Heroes and Villains
Hercules, Jesus, James Bond, Luke Skywalker, Gandalf, Frodo, Harry Potter, Buffy Summers, Spiderman, Batman, Captain Kirk, Dr. Who, Darth Vader, Sauron, Voldemort, Lex Luthor, Dr. Doom, the Daleks, the Borg. Almost anybody living in the developed West would be able to group these individuals into two camps: the heroes and the villains. However, what criteria they may use to do this is less clear.
Mike Alsford introduces us to a range of heroic and villainous archetypes on a journey through film, television, comic books, and literature. On the way, he addresses questions such as: What is a true hero? What is a true villain? Have we misunderstood these terms? What kind of societal values do our mythical heroes and villains represent? In trying to understand the extremes of hero and villain we are made more aware of our own ethical standards and given a space in which to explore contemporary concerns over notions of right and wrong, good and bad.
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... have learned to our cost , very easily gives way to notions of genetic purity ,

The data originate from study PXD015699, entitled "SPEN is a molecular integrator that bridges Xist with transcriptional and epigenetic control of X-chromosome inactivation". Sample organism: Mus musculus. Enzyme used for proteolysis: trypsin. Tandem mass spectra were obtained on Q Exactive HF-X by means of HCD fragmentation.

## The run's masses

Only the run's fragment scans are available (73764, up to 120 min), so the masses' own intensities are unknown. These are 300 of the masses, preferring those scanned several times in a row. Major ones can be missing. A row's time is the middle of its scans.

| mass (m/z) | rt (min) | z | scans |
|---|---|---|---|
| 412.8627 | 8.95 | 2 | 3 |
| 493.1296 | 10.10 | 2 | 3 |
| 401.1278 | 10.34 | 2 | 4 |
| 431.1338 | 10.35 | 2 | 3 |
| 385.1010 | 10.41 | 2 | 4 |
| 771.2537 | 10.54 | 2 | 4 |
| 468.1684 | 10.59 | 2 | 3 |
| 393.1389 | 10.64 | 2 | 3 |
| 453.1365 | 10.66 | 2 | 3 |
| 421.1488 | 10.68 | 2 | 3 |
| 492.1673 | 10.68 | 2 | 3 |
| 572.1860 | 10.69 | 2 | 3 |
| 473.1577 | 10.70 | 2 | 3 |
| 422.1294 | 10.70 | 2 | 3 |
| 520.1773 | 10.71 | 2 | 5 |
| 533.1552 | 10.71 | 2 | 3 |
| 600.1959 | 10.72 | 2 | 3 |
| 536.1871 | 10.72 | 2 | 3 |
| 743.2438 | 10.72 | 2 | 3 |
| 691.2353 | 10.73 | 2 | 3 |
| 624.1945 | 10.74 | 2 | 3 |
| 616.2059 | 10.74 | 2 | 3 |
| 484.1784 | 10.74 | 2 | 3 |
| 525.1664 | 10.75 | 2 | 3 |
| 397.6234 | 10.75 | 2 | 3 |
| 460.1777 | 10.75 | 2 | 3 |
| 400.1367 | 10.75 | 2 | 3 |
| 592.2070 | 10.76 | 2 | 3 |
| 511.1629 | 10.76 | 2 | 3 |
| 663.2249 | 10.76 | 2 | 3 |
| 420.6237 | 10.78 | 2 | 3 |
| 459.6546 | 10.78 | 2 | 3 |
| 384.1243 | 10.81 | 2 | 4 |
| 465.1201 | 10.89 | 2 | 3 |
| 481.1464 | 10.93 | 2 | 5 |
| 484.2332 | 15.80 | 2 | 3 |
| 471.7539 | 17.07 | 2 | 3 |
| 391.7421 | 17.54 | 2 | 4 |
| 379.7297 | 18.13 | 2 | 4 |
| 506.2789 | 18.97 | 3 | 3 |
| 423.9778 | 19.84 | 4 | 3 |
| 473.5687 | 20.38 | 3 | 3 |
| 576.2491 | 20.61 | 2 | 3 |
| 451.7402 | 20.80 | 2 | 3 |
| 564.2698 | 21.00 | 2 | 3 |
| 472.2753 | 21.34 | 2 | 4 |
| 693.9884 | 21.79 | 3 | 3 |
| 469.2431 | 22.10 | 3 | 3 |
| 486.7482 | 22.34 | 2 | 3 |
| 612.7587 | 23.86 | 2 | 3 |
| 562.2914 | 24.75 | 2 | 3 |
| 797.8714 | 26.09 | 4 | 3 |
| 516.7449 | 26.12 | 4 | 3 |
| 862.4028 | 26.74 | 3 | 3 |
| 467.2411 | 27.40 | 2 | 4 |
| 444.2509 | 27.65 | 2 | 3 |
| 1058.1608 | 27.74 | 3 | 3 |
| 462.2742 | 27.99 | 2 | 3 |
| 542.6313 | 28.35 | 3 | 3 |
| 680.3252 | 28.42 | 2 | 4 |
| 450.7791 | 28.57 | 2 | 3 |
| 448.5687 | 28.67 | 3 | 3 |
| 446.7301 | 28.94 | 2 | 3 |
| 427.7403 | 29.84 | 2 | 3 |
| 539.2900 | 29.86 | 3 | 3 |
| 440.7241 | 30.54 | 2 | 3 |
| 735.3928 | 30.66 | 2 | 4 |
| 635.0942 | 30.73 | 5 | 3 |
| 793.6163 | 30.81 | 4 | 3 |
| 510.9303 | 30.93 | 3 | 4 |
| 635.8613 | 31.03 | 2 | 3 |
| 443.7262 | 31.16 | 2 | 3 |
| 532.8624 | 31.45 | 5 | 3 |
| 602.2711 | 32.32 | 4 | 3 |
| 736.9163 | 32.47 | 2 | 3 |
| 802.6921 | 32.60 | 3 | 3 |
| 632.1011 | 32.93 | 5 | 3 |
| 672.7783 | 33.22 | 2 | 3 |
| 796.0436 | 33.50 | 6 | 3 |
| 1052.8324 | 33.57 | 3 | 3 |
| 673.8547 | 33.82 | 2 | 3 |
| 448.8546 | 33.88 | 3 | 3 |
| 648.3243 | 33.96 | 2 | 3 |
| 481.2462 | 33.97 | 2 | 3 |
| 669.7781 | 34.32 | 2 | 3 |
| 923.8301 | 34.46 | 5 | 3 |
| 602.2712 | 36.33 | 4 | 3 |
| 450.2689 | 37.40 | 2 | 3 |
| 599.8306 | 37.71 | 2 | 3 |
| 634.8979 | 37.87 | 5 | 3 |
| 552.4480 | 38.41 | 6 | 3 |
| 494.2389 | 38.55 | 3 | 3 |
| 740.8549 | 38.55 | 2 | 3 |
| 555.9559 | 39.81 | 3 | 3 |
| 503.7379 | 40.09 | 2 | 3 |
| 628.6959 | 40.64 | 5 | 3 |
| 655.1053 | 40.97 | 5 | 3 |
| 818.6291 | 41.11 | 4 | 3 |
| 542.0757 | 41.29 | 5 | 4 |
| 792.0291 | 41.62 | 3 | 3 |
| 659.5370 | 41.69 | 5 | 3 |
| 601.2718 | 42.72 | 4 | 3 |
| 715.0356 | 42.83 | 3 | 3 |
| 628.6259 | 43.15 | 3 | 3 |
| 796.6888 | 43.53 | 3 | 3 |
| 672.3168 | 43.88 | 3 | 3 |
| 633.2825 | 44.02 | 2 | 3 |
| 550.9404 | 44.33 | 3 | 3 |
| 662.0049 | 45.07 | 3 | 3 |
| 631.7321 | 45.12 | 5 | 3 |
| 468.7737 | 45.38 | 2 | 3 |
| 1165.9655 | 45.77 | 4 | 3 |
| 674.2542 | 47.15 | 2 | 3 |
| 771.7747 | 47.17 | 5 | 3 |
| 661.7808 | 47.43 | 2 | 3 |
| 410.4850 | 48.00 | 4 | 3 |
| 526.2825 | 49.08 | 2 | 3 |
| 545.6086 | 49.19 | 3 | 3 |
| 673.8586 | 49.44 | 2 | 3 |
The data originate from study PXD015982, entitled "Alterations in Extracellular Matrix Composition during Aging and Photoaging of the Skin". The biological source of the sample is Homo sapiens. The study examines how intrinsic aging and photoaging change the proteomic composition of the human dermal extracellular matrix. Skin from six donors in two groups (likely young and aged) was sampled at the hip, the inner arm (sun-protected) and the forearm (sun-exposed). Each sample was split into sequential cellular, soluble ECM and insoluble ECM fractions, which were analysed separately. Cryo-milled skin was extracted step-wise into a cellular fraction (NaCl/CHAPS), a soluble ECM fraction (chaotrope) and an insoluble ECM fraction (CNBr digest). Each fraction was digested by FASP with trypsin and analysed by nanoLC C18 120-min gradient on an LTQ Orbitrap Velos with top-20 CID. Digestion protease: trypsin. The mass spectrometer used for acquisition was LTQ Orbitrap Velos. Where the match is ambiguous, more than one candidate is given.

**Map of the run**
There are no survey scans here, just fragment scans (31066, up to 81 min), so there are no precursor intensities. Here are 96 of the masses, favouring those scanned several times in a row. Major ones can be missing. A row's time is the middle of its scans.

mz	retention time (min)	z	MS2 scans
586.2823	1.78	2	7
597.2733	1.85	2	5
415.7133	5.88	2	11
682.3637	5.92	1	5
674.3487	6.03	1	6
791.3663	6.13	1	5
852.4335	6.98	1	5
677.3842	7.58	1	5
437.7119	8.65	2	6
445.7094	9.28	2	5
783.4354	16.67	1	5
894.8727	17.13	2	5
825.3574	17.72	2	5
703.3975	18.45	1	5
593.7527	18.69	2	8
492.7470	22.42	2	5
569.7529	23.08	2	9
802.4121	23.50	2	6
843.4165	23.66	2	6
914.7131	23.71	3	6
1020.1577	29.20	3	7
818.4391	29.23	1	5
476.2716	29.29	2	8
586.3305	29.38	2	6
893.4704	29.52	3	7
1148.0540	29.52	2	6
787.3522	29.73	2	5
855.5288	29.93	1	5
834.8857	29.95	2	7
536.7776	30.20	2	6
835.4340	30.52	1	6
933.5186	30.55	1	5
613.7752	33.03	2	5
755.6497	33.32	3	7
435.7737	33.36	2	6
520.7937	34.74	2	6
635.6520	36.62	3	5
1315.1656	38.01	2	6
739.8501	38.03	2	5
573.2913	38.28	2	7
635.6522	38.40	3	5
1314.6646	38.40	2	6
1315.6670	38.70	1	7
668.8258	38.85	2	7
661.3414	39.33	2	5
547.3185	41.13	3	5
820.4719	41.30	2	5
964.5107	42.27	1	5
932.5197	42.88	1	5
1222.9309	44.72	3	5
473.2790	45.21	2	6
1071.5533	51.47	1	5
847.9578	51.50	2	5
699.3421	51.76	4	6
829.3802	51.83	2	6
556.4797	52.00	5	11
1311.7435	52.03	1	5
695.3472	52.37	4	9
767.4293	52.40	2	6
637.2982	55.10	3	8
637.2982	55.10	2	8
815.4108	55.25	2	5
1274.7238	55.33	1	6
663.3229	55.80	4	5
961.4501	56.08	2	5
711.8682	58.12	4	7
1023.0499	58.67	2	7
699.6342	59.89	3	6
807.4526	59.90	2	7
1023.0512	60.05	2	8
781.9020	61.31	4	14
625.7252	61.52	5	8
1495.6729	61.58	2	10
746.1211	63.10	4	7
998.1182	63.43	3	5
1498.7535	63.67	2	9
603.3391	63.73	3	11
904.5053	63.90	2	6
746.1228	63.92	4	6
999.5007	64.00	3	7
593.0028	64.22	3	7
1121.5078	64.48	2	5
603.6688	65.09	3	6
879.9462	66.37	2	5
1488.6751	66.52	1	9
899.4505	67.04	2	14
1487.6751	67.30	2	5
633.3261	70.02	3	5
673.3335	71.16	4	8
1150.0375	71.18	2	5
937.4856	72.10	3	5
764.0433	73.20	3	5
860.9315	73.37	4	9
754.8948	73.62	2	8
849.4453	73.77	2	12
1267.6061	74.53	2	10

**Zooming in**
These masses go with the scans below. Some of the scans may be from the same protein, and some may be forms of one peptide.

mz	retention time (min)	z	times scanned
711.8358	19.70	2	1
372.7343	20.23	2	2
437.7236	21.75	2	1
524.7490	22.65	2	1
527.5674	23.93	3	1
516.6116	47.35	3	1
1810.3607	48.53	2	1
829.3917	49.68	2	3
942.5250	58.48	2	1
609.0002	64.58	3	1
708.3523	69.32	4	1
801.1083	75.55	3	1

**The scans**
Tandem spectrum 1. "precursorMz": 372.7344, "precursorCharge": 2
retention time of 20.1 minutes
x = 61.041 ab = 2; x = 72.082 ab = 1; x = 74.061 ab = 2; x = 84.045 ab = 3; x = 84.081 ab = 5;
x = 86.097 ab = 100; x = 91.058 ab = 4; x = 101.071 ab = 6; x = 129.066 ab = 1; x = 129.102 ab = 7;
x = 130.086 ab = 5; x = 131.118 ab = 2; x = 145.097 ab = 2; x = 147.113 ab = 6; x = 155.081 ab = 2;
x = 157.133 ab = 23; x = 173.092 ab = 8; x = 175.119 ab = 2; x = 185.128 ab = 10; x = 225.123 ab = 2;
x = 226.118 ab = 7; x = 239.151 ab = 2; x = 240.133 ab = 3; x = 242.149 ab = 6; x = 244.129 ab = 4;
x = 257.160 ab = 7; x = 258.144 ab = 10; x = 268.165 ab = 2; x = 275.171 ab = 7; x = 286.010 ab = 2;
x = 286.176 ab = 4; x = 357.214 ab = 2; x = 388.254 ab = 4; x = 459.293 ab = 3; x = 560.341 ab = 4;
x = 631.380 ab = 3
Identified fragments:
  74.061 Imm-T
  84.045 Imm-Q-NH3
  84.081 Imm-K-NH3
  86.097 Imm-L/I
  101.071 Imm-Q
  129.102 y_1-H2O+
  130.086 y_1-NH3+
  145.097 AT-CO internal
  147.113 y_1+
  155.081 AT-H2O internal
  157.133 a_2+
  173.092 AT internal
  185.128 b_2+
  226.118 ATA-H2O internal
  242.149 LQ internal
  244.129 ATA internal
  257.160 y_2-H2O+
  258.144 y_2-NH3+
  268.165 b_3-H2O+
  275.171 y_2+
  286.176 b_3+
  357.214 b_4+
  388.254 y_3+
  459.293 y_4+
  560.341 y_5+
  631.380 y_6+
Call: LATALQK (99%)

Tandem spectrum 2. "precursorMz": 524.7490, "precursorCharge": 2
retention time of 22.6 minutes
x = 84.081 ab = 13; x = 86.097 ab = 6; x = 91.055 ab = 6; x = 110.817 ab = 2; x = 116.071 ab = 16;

ethnic cleansing , slavery and genocide . ... what I propose to do is to explore the
notion of humanness in a tangential way by considering how we understand the
These Sophists opted , in the main , for a pragmatic approach to existence , one
which rejected any notion of cosmic absolutes in favour of a sceptical and
relativistic approach to life and truth . Plato was well aware of the destructive
potential of ...
4 Perhaps the Joker's notion of 'one bad day' does indeed make sense but so
then does the idea of what you do with the memory of that day That the Batman is
often portrayed as being only a hair's breadth from the dark side is a ...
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Myth and Imagination
Heroes and Otherness
With Great Power Comes Great Responsibility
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